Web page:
Vedolizumab in Crohn’s: Endoscopic and Histologic Remission Rates

Kenneth R. McQuaid, MD, FASGE reviewing Lowenberg M, et al. Gastroenterology 2019 June 5.

Endoscopic and histologic remission are recommended as treatment targets in Crohn’s disease due to their association with reduced hospitalization and surgery rates. The goal of the present study was to evaluate the efficacy of vedolizumab in achieving these endpoints after 26 to 52 weeks of treatment. This is a prospective, 22-site, European, open-label study of adult patients with Crohn’s disease and confirmed ulcerations at baseline endoscopy who received induction vedolizumab (VDZ) 300 mg at 0, 2, and 6 weeks followed by maintenance 300 mg VDZ every 8 weeks. Endoscopies were performed at weeks 0, 26, and 52 and scored using the SES-CD by central readers; biopsies were taken at weeks 0 and 26 with histologic activity scored using the Geboes and Robarts histopathology systems. Vedolizumab serum trough levels and antibodies were obtained prior to each infusion.    

Of 110 patients enrolled, 76 completed week 26 and 63 completed week 52. At week 26, clinical remission was observed in 29% and endoscopic remission in 33%; histologic remission was observed in 64% to 66%. At week 52, clinical remission was observed in 31% and endoscopic remission in 36%. VDZ trough levels >10 mg/L at week 22 were associated with higher endoscopic 26-week remission rates. In assessing VDZ trough quartiles, endoscopic remission rates at week 26 were 32%, 56%, 58%, and 75% among quartiles 1 through 4 (p=0.08).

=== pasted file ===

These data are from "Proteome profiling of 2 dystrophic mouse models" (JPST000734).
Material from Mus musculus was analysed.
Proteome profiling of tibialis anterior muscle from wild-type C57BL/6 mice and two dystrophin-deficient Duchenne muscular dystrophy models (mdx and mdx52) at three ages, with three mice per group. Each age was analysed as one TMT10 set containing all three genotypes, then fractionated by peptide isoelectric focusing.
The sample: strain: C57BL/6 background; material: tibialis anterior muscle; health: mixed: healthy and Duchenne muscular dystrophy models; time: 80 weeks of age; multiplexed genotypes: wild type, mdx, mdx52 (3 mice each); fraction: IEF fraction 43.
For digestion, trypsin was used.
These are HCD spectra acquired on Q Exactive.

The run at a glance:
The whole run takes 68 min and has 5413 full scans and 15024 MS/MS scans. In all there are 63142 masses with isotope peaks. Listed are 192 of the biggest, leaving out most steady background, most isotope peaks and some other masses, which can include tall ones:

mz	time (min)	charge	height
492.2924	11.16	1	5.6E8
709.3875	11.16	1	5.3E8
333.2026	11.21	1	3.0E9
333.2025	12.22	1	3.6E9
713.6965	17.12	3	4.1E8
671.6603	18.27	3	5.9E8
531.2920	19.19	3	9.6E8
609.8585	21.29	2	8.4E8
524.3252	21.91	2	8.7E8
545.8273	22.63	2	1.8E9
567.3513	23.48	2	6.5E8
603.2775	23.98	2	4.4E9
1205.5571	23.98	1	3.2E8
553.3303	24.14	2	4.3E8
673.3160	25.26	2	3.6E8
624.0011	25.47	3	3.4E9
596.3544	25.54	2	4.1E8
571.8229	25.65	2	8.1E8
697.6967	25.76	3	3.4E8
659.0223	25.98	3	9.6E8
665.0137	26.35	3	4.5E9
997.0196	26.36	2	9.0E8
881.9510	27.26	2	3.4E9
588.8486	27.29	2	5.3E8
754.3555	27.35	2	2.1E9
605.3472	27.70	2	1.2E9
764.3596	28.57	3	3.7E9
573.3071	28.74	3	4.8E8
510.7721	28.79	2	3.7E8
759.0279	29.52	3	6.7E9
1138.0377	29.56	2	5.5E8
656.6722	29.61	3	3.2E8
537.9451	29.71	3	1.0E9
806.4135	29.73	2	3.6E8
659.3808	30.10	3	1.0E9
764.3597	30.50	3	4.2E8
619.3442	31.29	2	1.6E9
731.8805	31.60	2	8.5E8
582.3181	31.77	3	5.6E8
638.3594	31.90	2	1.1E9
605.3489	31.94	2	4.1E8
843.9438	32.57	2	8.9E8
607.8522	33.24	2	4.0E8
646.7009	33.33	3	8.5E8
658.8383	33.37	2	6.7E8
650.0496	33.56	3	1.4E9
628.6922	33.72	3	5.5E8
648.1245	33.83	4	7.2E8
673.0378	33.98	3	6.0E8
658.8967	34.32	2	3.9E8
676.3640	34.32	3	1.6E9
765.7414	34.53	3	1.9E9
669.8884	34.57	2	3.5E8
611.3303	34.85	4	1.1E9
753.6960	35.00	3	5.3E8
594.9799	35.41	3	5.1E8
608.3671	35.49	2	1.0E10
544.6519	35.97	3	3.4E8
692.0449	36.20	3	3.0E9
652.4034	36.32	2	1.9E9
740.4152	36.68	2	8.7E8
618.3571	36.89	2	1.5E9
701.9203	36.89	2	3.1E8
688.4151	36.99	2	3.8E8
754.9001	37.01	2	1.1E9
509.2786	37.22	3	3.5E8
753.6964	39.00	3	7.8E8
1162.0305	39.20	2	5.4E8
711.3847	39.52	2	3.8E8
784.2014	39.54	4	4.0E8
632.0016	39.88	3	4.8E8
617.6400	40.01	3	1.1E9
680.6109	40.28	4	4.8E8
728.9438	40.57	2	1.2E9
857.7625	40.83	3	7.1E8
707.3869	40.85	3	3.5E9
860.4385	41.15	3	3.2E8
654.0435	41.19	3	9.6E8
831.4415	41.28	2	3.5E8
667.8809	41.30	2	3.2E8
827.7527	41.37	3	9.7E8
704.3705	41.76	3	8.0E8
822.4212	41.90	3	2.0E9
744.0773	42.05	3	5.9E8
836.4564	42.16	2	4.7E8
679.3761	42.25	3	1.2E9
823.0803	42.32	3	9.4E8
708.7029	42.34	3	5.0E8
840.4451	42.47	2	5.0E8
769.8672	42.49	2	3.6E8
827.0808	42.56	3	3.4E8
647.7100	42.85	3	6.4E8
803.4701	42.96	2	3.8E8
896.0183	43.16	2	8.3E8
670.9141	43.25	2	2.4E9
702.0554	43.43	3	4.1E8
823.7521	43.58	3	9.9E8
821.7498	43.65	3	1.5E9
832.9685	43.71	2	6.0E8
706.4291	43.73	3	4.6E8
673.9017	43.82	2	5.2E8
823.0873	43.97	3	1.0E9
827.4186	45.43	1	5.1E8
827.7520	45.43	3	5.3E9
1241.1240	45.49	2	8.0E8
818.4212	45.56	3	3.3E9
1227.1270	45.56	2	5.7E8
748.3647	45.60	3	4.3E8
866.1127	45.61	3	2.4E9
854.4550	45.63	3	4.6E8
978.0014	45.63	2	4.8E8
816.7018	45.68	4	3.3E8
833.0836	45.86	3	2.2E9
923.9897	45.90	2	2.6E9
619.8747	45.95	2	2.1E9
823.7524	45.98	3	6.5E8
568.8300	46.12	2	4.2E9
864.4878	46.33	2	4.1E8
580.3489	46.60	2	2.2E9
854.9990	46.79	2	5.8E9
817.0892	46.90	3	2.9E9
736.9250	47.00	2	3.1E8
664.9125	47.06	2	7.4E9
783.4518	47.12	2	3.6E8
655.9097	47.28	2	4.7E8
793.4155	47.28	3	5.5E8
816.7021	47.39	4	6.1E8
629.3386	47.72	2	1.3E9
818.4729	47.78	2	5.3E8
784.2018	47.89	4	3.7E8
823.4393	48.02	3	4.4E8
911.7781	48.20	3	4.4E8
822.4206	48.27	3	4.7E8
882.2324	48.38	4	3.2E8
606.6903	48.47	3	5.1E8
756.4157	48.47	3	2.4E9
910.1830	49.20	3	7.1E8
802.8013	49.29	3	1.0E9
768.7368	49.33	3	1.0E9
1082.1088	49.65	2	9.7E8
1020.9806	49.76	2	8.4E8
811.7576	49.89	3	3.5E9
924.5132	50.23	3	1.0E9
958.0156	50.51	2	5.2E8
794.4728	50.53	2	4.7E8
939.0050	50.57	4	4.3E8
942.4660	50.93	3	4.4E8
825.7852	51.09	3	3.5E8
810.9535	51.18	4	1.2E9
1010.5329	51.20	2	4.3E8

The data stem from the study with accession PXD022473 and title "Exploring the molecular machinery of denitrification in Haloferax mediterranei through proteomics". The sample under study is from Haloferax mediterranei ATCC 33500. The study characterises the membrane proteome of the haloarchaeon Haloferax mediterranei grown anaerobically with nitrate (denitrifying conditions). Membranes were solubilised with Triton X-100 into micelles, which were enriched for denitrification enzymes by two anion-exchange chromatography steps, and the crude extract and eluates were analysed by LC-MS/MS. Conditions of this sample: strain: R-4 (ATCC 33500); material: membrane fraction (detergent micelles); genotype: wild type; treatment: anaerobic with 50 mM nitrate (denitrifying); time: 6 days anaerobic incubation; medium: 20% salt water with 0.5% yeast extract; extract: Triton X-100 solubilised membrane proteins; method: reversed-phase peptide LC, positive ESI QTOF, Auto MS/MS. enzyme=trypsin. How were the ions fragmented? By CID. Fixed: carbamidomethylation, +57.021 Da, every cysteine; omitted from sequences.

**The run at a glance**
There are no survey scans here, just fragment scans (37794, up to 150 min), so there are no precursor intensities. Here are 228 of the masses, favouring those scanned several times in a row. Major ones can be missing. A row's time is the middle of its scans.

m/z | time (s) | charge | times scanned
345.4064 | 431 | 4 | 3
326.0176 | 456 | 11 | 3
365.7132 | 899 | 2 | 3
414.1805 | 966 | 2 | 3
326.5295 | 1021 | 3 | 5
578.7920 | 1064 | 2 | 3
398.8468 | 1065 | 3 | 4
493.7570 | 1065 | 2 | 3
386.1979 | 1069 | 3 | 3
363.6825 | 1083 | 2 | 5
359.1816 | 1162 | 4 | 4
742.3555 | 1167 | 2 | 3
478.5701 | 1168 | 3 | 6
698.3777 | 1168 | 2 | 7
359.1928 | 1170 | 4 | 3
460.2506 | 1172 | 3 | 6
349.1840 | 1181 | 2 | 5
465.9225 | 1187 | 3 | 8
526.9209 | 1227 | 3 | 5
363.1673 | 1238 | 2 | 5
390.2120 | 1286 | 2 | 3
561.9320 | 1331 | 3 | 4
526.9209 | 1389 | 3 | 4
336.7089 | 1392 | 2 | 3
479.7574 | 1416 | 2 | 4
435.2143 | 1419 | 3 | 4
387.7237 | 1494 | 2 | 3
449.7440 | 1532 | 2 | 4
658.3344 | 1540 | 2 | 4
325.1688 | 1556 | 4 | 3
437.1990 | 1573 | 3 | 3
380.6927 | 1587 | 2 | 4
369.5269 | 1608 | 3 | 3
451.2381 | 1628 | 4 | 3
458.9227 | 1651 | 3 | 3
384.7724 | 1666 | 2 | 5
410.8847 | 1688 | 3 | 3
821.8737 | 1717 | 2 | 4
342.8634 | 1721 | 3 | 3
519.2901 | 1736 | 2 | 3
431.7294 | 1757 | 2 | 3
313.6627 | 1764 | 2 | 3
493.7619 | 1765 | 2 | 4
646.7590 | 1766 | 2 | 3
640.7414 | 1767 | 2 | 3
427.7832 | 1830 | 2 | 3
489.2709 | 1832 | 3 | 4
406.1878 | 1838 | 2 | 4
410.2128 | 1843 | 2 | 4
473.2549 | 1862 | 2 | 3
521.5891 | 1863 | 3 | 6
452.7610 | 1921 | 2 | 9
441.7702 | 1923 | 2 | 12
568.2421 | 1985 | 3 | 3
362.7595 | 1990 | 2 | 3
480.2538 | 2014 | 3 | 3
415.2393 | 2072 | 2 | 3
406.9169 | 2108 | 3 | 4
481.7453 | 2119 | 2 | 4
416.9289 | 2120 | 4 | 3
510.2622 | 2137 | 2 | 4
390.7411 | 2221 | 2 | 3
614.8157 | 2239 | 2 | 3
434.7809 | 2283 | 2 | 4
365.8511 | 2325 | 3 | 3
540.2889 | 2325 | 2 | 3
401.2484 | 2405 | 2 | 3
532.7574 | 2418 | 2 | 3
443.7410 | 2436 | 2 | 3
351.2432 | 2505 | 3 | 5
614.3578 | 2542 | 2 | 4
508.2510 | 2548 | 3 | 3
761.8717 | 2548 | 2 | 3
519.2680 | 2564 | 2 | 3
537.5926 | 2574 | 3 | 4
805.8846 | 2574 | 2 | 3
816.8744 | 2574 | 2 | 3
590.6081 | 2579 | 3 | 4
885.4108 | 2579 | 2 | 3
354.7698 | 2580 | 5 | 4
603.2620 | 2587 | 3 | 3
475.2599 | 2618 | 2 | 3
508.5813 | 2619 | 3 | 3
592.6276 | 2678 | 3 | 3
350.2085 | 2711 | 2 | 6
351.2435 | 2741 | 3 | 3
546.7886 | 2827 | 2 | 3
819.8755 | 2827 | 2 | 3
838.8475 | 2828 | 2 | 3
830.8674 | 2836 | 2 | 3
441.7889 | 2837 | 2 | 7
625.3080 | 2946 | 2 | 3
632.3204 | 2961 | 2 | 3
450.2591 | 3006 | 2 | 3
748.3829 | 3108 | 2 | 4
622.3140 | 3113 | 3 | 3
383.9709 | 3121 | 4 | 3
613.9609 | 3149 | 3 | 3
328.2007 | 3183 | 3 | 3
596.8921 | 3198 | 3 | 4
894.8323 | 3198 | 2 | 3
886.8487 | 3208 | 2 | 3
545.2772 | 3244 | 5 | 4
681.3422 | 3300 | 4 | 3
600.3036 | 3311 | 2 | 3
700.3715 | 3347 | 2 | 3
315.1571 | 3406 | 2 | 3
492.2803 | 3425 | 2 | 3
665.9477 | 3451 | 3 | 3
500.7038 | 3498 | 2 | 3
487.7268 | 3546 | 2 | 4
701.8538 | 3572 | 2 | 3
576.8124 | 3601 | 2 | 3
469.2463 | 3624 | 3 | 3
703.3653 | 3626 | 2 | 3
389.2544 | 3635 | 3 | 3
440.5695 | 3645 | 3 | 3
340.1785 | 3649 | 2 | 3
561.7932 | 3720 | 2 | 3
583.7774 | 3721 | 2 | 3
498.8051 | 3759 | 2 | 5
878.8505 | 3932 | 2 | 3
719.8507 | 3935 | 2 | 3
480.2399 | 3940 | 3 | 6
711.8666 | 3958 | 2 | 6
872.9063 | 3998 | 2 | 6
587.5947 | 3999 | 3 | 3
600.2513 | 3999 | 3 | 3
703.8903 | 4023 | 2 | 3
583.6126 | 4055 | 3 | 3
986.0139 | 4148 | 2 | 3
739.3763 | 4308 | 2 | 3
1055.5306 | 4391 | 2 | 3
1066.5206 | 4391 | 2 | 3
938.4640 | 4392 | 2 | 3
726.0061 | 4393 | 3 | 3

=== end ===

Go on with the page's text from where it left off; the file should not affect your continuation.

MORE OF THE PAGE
Endoscopic remission rates with VDZ are similar to what has been previously reported with anti-TNF monotherapy at 26 weeks: adalimumab (EXTEND), 27%; infliximab (SONIC), 30%. Despite their clinical benefits, their efficacy in achieving endoscopic remission is disappointingly low. Similar to what has been seen with anti-TNF agents, higher VDZ levels were associated with higher endoscopic and histologic remission. Further study is needed, however, before therapeutic VDZ drug monitoring can be recommended. The clinical relevance of the high histologic remission seen in this trial is uncertain.
Note to readers:
At the time we reviewed this paper, its publisher noted that it was not in final form and that subsequent changes might be made.

Kenneth R. McQuaid, MD, FASGE
Bio and Disclosures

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Lowenberg M, Vermeire S, Mostafavi N, et al. Vedolizumab induces endoscopic and histologic remission in patients with Crohn’s disease. Gastroenterology 2019 June 5. (Epub ahead of print) (